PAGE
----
"We will always support that," said George Rohrich, CEO of the Memorial Hospital in Craig. Dr. Kipe is chief of the medical staff at Memorial.
Experts suggest making practice buy-in as easy as possible. For instance, buying in to Dr. Kipe's practice takes about a year and a fairly modest sum of money.
"We usually keep them as associates for a year, just as a trial," Dr. Kipe said. "And the amount of money is not huge."
Being able to buy into a practice is particularly important to physicians at mid-career. An outside appraisal of hard assets or a percentage of receivables can establish the buy-in price. Goodwill should not be considered; hospitals no longer pay for this, and new physicians are unlikely to either.
"Have a clear path to partnership," said Vivian M. Luce, the regional director of Cejka. "It cannot be vague, and anything over three years is unattractive."
Hospitals can help
A hospital can assist in recruiting. Large institutions are more likely to have physician recruiters on staff -- something small practices usually lack. They commonly recruit for practices in the community as well as their institutions, because this is one of the many ways hospitals improve alignment with physicians. Practices interested in working with a hospital on recruitment should call its administration.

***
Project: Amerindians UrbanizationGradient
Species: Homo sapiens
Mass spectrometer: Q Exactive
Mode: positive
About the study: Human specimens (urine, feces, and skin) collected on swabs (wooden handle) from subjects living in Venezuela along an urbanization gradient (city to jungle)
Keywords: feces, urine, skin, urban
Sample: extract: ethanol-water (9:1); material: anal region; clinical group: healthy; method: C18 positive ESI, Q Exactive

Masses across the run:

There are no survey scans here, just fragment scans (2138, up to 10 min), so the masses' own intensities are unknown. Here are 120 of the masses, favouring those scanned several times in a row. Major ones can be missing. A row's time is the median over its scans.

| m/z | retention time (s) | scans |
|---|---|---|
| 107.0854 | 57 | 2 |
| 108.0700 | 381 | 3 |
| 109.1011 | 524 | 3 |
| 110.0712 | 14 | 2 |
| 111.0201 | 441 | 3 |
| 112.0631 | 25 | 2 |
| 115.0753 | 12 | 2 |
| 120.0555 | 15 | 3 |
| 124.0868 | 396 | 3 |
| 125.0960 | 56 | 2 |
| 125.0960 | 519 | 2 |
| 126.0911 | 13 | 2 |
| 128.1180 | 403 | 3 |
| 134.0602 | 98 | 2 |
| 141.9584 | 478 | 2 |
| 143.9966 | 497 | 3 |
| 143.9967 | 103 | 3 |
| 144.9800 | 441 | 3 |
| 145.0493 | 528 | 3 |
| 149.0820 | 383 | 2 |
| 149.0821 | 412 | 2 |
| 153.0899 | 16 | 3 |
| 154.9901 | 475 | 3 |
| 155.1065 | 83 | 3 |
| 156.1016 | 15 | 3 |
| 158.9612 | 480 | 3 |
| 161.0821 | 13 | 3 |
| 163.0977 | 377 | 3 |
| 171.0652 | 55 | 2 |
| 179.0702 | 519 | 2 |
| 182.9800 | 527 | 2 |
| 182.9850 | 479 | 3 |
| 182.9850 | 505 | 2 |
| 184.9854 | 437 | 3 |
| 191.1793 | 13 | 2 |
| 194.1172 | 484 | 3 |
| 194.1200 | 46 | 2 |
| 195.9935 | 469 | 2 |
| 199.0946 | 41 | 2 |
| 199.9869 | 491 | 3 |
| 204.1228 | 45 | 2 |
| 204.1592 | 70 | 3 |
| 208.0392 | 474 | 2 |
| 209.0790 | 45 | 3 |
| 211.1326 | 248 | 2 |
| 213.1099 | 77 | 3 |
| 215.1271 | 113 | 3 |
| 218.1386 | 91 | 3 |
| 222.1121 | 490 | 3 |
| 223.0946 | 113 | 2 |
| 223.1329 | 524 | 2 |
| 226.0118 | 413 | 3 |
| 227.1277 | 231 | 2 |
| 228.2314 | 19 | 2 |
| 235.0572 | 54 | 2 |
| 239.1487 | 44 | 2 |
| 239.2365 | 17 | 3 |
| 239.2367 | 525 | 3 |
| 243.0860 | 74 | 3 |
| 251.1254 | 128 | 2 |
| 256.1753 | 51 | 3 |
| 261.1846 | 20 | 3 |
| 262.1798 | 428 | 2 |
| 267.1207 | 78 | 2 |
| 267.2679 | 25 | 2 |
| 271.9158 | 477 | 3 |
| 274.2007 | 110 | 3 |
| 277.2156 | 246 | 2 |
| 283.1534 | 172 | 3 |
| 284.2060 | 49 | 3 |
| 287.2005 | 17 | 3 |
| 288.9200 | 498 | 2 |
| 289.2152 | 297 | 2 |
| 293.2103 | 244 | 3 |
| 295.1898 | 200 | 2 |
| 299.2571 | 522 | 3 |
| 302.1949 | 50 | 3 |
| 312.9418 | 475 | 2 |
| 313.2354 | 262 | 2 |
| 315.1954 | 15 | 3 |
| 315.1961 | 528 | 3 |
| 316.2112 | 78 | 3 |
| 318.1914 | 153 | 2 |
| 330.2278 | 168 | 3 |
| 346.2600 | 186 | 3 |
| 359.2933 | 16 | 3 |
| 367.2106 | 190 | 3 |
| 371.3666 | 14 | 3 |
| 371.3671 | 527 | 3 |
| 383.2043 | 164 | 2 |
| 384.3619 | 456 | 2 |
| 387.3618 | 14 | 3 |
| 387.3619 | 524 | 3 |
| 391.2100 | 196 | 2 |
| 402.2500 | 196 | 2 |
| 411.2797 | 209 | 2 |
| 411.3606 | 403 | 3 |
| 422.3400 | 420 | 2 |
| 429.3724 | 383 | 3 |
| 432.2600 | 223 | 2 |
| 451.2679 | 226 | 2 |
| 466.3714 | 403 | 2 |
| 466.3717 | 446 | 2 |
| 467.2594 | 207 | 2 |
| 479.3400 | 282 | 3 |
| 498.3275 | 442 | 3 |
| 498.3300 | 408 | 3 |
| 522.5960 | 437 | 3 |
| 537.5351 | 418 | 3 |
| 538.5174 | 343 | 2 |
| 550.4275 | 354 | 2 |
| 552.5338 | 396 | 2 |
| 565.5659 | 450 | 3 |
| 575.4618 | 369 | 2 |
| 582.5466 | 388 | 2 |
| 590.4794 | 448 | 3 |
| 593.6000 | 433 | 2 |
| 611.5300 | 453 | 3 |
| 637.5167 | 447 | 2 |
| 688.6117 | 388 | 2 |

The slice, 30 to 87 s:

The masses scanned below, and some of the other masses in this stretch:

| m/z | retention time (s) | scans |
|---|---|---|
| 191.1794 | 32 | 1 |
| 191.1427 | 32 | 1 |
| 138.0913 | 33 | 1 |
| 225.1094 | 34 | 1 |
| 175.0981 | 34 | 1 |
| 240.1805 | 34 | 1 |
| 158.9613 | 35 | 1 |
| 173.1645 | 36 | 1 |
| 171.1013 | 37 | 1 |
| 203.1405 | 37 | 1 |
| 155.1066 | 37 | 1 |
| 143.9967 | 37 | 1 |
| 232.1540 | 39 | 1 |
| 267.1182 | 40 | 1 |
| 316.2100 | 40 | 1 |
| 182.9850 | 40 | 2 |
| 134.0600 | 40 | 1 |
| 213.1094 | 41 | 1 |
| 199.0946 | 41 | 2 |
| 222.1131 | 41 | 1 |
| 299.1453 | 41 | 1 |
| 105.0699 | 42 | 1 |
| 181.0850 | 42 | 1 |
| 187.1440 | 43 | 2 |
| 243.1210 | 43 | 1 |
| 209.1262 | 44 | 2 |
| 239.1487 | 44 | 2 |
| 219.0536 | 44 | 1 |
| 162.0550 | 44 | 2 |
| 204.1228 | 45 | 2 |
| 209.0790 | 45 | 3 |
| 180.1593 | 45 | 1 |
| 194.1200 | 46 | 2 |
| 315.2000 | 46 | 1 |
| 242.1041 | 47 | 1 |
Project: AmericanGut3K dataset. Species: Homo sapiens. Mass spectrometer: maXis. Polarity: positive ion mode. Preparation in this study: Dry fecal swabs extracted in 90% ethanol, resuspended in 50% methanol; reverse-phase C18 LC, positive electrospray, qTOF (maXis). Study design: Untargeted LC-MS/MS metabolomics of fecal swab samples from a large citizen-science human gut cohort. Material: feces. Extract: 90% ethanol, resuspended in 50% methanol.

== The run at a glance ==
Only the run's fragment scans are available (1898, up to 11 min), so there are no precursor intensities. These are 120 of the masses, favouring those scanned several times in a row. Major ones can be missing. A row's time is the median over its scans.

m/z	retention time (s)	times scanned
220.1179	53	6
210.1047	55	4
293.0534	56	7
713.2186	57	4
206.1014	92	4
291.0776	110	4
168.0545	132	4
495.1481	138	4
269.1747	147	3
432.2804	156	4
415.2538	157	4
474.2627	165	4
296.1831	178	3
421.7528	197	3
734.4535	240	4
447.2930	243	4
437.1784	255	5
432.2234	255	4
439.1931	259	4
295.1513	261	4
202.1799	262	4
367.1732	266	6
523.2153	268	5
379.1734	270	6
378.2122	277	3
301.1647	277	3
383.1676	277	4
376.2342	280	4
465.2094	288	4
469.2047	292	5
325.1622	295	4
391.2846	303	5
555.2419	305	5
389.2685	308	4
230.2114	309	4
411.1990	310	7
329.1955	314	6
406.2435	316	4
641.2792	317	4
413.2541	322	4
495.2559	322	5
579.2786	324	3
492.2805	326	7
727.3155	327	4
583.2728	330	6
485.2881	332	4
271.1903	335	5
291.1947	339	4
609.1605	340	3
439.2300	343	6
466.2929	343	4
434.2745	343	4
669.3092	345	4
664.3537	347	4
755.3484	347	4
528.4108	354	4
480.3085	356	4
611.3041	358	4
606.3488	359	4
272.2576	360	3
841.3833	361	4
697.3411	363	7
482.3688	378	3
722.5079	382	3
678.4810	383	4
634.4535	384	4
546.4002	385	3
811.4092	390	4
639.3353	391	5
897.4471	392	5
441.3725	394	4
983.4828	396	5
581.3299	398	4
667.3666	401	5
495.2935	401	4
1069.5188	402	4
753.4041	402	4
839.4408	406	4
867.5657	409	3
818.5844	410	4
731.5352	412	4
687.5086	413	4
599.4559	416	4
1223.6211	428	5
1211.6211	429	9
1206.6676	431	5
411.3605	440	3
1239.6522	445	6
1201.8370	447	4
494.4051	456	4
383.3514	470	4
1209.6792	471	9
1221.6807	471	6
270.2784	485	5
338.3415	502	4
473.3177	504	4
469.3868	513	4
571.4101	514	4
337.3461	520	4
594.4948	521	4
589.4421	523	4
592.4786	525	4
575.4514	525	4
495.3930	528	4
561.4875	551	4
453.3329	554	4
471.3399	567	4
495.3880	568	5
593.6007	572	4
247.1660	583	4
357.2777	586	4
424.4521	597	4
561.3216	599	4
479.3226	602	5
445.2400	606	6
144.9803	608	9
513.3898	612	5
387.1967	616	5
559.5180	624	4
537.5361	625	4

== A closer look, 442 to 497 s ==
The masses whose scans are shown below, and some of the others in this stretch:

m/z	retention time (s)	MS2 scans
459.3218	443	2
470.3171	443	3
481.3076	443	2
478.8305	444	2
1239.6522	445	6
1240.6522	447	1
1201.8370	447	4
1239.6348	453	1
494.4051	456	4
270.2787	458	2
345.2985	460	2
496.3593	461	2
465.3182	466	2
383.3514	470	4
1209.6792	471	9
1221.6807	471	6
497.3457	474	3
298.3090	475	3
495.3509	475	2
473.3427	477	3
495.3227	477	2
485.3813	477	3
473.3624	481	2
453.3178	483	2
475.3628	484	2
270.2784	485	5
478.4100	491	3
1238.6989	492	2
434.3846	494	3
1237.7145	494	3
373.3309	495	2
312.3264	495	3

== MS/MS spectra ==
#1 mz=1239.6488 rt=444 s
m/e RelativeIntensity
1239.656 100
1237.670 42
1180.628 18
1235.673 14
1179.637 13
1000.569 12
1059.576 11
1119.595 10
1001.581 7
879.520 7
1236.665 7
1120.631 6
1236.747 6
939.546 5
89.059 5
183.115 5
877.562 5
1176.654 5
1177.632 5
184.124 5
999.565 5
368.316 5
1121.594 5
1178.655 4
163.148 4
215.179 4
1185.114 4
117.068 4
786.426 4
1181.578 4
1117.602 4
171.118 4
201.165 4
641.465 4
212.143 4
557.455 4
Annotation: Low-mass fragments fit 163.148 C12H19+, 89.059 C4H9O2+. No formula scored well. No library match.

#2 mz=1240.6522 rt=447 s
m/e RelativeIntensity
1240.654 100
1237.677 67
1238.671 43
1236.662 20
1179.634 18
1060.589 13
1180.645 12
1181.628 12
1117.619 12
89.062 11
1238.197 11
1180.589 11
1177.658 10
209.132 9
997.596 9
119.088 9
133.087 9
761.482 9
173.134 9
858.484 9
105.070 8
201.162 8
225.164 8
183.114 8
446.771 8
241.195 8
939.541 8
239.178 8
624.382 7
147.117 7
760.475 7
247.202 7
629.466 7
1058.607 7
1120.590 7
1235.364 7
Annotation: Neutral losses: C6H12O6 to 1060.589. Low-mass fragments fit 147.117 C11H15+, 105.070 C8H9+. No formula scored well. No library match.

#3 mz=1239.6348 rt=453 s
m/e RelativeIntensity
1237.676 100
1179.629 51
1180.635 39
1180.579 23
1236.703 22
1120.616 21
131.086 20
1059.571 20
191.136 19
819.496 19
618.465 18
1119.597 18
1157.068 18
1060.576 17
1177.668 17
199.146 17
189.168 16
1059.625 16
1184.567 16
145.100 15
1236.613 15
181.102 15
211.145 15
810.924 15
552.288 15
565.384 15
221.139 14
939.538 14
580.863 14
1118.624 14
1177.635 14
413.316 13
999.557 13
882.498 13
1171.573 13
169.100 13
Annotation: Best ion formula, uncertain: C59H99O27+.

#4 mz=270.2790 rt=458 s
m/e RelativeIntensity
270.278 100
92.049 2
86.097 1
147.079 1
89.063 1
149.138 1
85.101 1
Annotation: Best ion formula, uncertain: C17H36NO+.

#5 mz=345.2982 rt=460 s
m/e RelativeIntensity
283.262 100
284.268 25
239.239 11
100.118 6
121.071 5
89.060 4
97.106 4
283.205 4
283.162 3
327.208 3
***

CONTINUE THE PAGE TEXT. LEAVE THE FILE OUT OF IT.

For instance, Dr. Kipe has regular meetings with Memorial Hospital's administration about community recruiting needs and sharing names of potential candidates. The institution is offering a $45,000 signing bonus for a physician to come to the community, either as part of any medical practice or as a hospital employee.
"In the end, what the community needs is another physician, and we have a better chance by presenting different opportunities," hospital CEO Rohrich said.
Memorial Hospital has listed positions with physician recruiters, and small practices might want to contract with a search firm. Costs can range from $20,000 to $30,000.
If a practice decides to work with a firm, experts recommend signing on with more than one. "It's pretty standard to have multiple people looking on your behalf," said Patrice Streicher, president-elect of the National Assn. of Physician Recruiters.
As for Dr. Kipe, he is working solo as he considers how and when to attract new physicians.
"I will for financial reasons have to be solo for a while at least to see whether the practice remains profitable before being able to hire," Dr. Kipe said. "Long term, I will want to hire more physicians."